Why Doesn’t Self-Knowledge Fix My Problems?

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A fair amount of self-knowledge and introspection is necessary for recovery. We must know who we are, what we value, what we want, and how we can best serve others. Self-knowledge helps us discover these things, but self-knowledge on its own won’t fix our problems — it is a piece of the puzzle. It is a useful part of our recovery journey, but taken on its own and out of context it can do more harm than good.

Self-Knowledge Is Not Enough

We must remember that we are alcoholics and addicts. Our disease has warped our minds, and that’s where our problems are centered. So the knowledge we acquire in our minds won’t be of much, if any, help on its own. We often need the spiritual toolkit found by working the 12-Steps to help that knowledge travel from our mind to our heart. Being alcoholics and addicts, we have a precarious relationship with willpower, perspective, and our relationship to life. We could not stop ourselves from drinking and drugging, no matter how much we knew about ourselves or our habits. We knew we were killing ourselves, but that information wasn’t enough to save us or stop us. 

The same is true with self-knowledge. It is necessary to have, but only so that we can more honestly and thoroughly work the 12-Steps. Knowledge of ourselves or our disease likely won’t be enough to get us recovered, but it will allow us to reveal areas of our lives that need healing.

Find Your Power

Lack of power is our dilemma. If you need to power your television remote control, knowing how to make a battery is not the same as actually building one. We can see the blueprint and design, but that doesn’t give us the materials or the action. We can’t power an electronic device by merely knowing how batteries work. We must get the components, build the battery, and plug it in to access the needed power. Self-knowledge is knowing a little — working the 12-Steps is gathering materials, putting them together, and turning the power on. Through recovery, we begin to see that knowing how to fix a problem isn’t the same as having the tools and ability to do so.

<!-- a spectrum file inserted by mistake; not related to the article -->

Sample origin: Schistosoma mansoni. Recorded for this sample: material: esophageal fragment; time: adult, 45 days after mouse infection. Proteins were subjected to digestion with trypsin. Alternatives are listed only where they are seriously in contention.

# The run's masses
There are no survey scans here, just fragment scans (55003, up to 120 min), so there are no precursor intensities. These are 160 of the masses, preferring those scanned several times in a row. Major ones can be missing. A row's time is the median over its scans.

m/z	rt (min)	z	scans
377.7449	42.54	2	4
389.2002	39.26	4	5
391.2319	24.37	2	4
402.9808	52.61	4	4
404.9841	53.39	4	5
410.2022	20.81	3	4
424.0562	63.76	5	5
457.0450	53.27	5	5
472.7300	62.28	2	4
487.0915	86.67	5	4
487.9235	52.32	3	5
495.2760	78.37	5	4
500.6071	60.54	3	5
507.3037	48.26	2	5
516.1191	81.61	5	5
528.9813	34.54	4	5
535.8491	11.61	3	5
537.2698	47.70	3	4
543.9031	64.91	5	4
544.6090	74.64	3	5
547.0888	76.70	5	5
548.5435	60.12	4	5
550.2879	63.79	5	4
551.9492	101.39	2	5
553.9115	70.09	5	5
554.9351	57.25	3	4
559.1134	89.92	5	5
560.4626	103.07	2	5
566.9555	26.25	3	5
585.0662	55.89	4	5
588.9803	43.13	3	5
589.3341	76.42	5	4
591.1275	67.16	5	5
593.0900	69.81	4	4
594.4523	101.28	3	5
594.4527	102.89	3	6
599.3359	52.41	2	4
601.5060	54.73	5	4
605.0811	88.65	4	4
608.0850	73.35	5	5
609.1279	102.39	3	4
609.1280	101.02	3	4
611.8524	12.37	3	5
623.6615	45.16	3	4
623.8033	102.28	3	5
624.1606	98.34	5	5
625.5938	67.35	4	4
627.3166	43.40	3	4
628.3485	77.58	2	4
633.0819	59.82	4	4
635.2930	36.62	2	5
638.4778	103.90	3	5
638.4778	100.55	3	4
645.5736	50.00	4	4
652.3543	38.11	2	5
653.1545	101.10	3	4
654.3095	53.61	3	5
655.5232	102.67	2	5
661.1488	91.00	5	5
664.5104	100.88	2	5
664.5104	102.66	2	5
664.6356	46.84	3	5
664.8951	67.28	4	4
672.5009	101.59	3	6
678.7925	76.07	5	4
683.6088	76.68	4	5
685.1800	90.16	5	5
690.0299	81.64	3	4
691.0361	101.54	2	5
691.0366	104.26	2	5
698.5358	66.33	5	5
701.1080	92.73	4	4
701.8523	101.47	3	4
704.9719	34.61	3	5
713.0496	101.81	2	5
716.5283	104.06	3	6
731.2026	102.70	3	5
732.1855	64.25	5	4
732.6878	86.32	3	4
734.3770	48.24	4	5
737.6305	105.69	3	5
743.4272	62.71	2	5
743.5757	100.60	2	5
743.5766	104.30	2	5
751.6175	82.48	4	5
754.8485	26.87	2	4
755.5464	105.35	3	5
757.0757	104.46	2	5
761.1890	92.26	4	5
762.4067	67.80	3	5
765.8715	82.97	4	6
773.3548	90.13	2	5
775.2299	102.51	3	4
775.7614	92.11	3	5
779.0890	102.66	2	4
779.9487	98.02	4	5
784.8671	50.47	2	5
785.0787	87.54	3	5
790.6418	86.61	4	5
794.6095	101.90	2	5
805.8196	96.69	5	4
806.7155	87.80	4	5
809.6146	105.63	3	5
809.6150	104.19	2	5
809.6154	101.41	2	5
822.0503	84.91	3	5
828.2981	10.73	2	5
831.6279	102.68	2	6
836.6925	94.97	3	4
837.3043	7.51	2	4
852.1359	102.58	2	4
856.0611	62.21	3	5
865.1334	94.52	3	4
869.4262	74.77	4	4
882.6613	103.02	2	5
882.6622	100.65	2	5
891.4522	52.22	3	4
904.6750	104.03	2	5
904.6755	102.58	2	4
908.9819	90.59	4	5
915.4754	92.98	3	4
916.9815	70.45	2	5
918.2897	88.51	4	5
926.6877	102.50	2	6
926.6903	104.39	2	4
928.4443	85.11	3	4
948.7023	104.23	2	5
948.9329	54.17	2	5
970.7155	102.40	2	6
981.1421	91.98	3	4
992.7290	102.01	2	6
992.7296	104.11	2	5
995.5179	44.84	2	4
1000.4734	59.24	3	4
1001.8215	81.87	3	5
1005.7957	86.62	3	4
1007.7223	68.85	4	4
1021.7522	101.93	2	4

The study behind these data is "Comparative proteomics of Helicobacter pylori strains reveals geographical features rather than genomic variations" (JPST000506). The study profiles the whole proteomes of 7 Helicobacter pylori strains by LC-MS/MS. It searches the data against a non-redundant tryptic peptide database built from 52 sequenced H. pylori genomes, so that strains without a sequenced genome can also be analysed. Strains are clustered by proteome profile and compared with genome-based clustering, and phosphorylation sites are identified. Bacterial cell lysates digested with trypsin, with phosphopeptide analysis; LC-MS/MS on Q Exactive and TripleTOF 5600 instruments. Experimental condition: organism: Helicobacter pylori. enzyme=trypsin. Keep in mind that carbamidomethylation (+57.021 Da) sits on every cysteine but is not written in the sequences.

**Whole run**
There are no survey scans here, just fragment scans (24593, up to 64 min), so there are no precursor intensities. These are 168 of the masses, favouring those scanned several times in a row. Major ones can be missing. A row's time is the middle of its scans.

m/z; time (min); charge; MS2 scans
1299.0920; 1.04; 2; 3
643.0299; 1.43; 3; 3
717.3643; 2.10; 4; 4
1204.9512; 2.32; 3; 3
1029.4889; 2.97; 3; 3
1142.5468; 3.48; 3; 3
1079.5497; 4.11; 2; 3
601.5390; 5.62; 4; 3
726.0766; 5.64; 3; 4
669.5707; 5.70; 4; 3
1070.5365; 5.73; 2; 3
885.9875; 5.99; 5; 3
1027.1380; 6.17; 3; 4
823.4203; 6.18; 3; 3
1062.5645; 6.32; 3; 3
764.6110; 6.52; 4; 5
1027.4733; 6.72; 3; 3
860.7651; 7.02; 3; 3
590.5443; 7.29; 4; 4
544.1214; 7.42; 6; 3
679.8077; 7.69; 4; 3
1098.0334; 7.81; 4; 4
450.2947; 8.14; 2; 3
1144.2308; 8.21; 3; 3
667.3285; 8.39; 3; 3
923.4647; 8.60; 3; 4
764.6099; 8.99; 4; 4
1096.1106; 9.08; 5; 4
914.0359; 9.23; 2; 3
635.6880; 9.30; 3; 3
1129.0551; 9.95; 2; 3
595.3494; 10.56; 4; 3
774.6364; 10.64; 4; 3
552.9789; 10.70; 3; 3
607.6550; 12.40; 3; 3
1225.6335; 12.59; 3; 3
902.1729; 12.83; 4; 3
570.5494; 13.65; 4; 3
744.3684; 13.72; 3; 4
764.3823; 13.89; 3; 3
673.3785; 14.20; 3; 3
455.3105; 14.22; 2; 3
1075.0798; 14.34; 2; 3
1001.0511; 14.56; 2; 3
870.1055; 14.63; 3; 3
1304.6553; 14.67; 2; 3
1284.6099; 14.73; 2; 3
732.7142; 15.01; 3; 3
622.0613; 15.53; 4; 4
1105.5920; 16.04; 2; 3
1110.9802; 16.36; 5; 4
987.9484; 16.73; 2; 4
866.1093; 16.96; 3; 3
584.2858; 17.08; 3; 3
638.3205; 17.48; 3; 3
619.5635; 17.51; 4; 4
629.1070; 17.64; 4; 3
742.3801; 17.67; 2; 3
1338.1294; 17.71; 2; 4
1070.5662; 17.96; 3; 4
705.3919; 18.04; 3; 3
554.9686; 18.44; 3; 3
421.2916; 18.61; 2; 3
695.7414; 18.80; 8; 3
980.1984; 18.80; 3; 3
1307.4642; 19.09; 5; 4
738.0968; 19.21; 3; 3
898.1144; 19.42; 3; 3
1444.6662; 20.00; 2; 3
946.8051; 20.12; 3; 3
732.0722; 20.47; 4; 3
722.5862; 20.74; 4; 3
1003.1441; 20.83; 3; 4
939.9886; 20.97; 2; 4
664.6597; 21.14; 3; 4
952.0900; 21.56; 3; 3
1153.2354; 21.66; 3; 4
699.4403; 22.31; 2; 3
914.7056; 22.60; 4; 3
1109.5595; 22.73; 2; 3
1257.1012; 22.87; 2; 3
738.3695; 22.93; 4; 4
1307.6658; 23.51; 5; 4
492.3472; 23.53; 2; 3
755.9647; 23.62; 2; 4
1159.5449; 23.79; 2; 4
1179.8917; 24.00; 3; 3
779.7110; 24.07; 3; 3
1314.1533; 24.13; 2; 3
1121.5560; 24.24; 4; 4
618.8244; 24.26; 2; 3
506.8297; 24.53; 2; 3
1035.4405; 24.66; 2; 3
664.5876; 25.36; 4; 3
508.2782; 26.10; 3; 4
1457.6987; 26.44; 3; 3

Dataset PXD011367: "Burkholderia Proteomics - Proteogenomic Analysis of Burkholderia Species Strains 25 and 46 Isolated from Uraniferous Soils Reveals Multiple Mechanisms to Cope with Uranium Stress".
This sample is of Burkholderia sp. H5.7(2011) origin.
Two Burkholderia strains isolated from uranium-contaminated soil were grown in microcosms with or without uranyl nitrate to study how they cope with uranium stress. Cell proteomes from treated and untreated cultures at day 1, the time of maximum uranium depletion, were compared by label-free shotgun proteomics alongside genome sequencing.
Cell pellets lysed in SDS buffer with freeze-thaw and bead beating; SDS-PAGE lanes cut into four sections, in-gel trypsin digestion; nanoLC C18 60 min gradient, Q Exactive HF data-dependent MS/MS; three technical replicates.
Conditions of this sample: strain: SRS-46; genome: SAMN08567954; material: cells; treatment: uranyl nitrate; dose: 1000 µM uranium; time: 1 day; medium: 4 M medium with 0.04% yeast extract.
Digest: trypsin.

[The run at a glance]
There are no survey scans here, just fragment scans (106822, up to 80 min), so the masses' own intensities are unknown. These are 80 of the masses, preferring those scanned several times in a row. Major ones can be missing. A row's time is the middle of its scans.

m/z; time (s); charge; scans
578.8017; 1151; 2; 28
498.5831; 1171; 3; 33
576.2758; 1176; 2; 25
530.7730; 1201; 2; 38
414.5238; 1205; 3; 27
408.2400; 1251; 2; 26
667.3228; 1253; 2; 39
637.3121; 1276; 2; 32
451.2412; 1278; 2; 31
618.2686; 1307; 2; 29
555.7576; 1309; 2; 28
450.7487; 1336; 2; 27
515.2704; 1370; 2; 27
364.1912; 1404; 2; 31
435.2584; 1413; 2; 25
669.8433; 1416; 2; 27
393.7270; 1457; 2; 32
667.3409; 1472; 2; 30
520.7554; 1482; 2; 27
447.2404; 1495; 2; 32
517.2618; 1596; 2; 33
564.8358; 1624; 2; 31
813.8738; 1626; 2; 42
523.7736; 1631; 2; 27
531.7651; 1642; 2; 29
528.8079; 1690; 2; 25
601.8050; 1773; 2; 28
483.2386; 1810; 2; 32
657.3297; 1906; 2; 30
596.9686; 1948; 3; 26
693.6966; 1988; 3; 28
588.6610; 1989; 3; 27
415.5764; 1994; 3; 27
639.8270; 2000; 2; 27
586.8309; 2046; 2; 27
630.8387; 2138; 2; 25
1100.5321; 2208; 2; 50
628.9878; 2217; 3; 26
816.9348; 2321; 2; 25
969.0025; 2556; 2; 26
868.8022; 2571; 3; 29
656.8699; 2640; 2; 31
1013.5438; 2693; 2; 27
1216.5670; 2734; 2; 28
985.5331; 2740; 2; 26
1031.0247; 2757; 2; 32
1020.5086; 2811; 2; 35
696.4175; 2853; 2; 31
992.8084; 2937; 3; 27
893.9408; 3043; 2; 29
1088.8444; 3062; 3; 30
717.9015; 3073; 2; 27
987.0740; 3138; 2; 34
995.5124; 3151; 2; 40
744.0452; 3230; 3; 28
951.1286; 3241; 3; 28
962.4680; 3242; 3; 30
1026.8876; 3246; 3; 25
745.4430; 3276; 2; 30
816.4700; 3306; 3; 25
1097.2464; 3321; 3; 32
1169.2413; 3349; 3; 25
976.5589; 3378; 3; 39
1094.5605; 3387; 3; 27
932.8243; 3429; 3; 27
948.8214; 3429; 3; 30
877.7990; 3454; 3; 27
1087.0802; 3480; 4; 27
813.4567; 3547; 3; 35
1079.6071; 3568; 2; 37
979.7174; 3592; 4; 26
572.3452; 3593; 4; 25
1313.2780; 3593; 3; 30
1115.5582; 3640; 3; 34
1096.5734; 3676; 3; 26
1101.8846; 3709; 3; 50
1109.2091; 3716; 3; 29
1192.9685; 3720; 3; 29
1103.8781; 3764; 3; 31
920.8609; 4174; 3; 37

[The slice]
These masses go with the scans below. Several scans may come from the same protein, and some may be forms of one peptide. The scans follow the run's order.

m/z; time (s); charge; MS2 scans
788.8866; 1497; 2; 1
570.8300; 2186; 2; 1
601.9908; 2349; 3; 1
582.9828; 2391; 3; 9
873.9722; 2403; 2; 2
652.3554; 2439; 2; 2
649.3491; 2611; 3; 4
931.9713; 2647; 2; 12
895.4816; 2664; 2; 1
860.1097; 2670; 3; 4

Self-knowledge can be acquired by working the 12-Steps, but it can help us work those 12-Steps on a deeper level. Self-knowledge can help us be more honest and thorough as we work through recovery. It can also help us understand ourselves and our lives better after learning proper perspective and healthy action from engaging in the recovery lifestyle. But on its own, self-knowledge can do very little for us.

Why Not?

Because self-knowledge is not power, it is not action either. It is simply a basis from which we can understand ourselves better and become more honest. But even then, it does not help us see clearly. It does not make us continue taking an honest inventory of ourselves and our lives. It does not keep us focused on serving our higher power and our fellow humans. Self-knowledge keeps us thinking about ourselves, which can be more corrosive than constructive. 

The book of Alcoholics Anonymous tells us that as alcoholics and addicts, our very lives depend upon our constant thought of others. If we rely on self-knowledge outright and do not let others in, we run the risk of deceiving ourselves and trying to act under our own power. As alcoholics and addicts, we have already admitted powerlessness. If we don’t work the 12-Steps to keep in constant contact with our higher power, we may lose access to that life-changing power that got us into recovery in the first place. If we jeopardize our recovery and our life by being overly reliant on self-knowledge, we put our very lives at risk — and that is the exact opposite of fixing our problems.

The Solution To Our Problems

So, what is the solution to our problems? This will probably seem like an obvious answer — recovery based on the 12-Steps. The book of Alcoholics Anonymous essentially says that the 12-Steps are designed to help us get into contact with, and remain connected to, a higher power that can solve all our problems. We work the 12-Steps, we attend meetings, and we do our best to be of service to people all the time. Those few simple actions end up getting us through anything, and they are the best actions to take whenever a problem needs fixing. If this idea seems too mystical or simple, try it out for a while. Working on our relationship with our higher power, growing and learning in a loving community, and always trying to help people has a way of transforming not only our problems but our entire lives.

Alcoholics and addicts are often strong-willed, intelligent people in most aspects of their lives, except when it comes to drug and alcohol abuse and addiction. We can be as strong or as smart as anyone, but we lose all control once we are afflicted with the disease. Luckily, there is a solution, and it works. We do not have to go it alone or under our own power. All that we know or have tried before may not have worked, but the 12-Steps can and do work. If you are having difficulty remaining in long-term recovery, Jaywalker Lodge can help. We specialize in reaching alcoholics and addicts who have tried and slipped before, but truly want to find a new life in sobriety. Let us show you how. Call us today at (866) 529-9255.

author avatar
Stefan Bate, MA, LAC, CCTP Chief Clinical Officer
Stefan Bate, BA, MA, LAC holds a Master's Degree in Applied Psychology from Regis University and is a Licensed Addiction Counselor in the state of Colorado. Stefan has wide-ranging experience in the field of addiction recovery including: working as a recovery coach, therapist, and program director.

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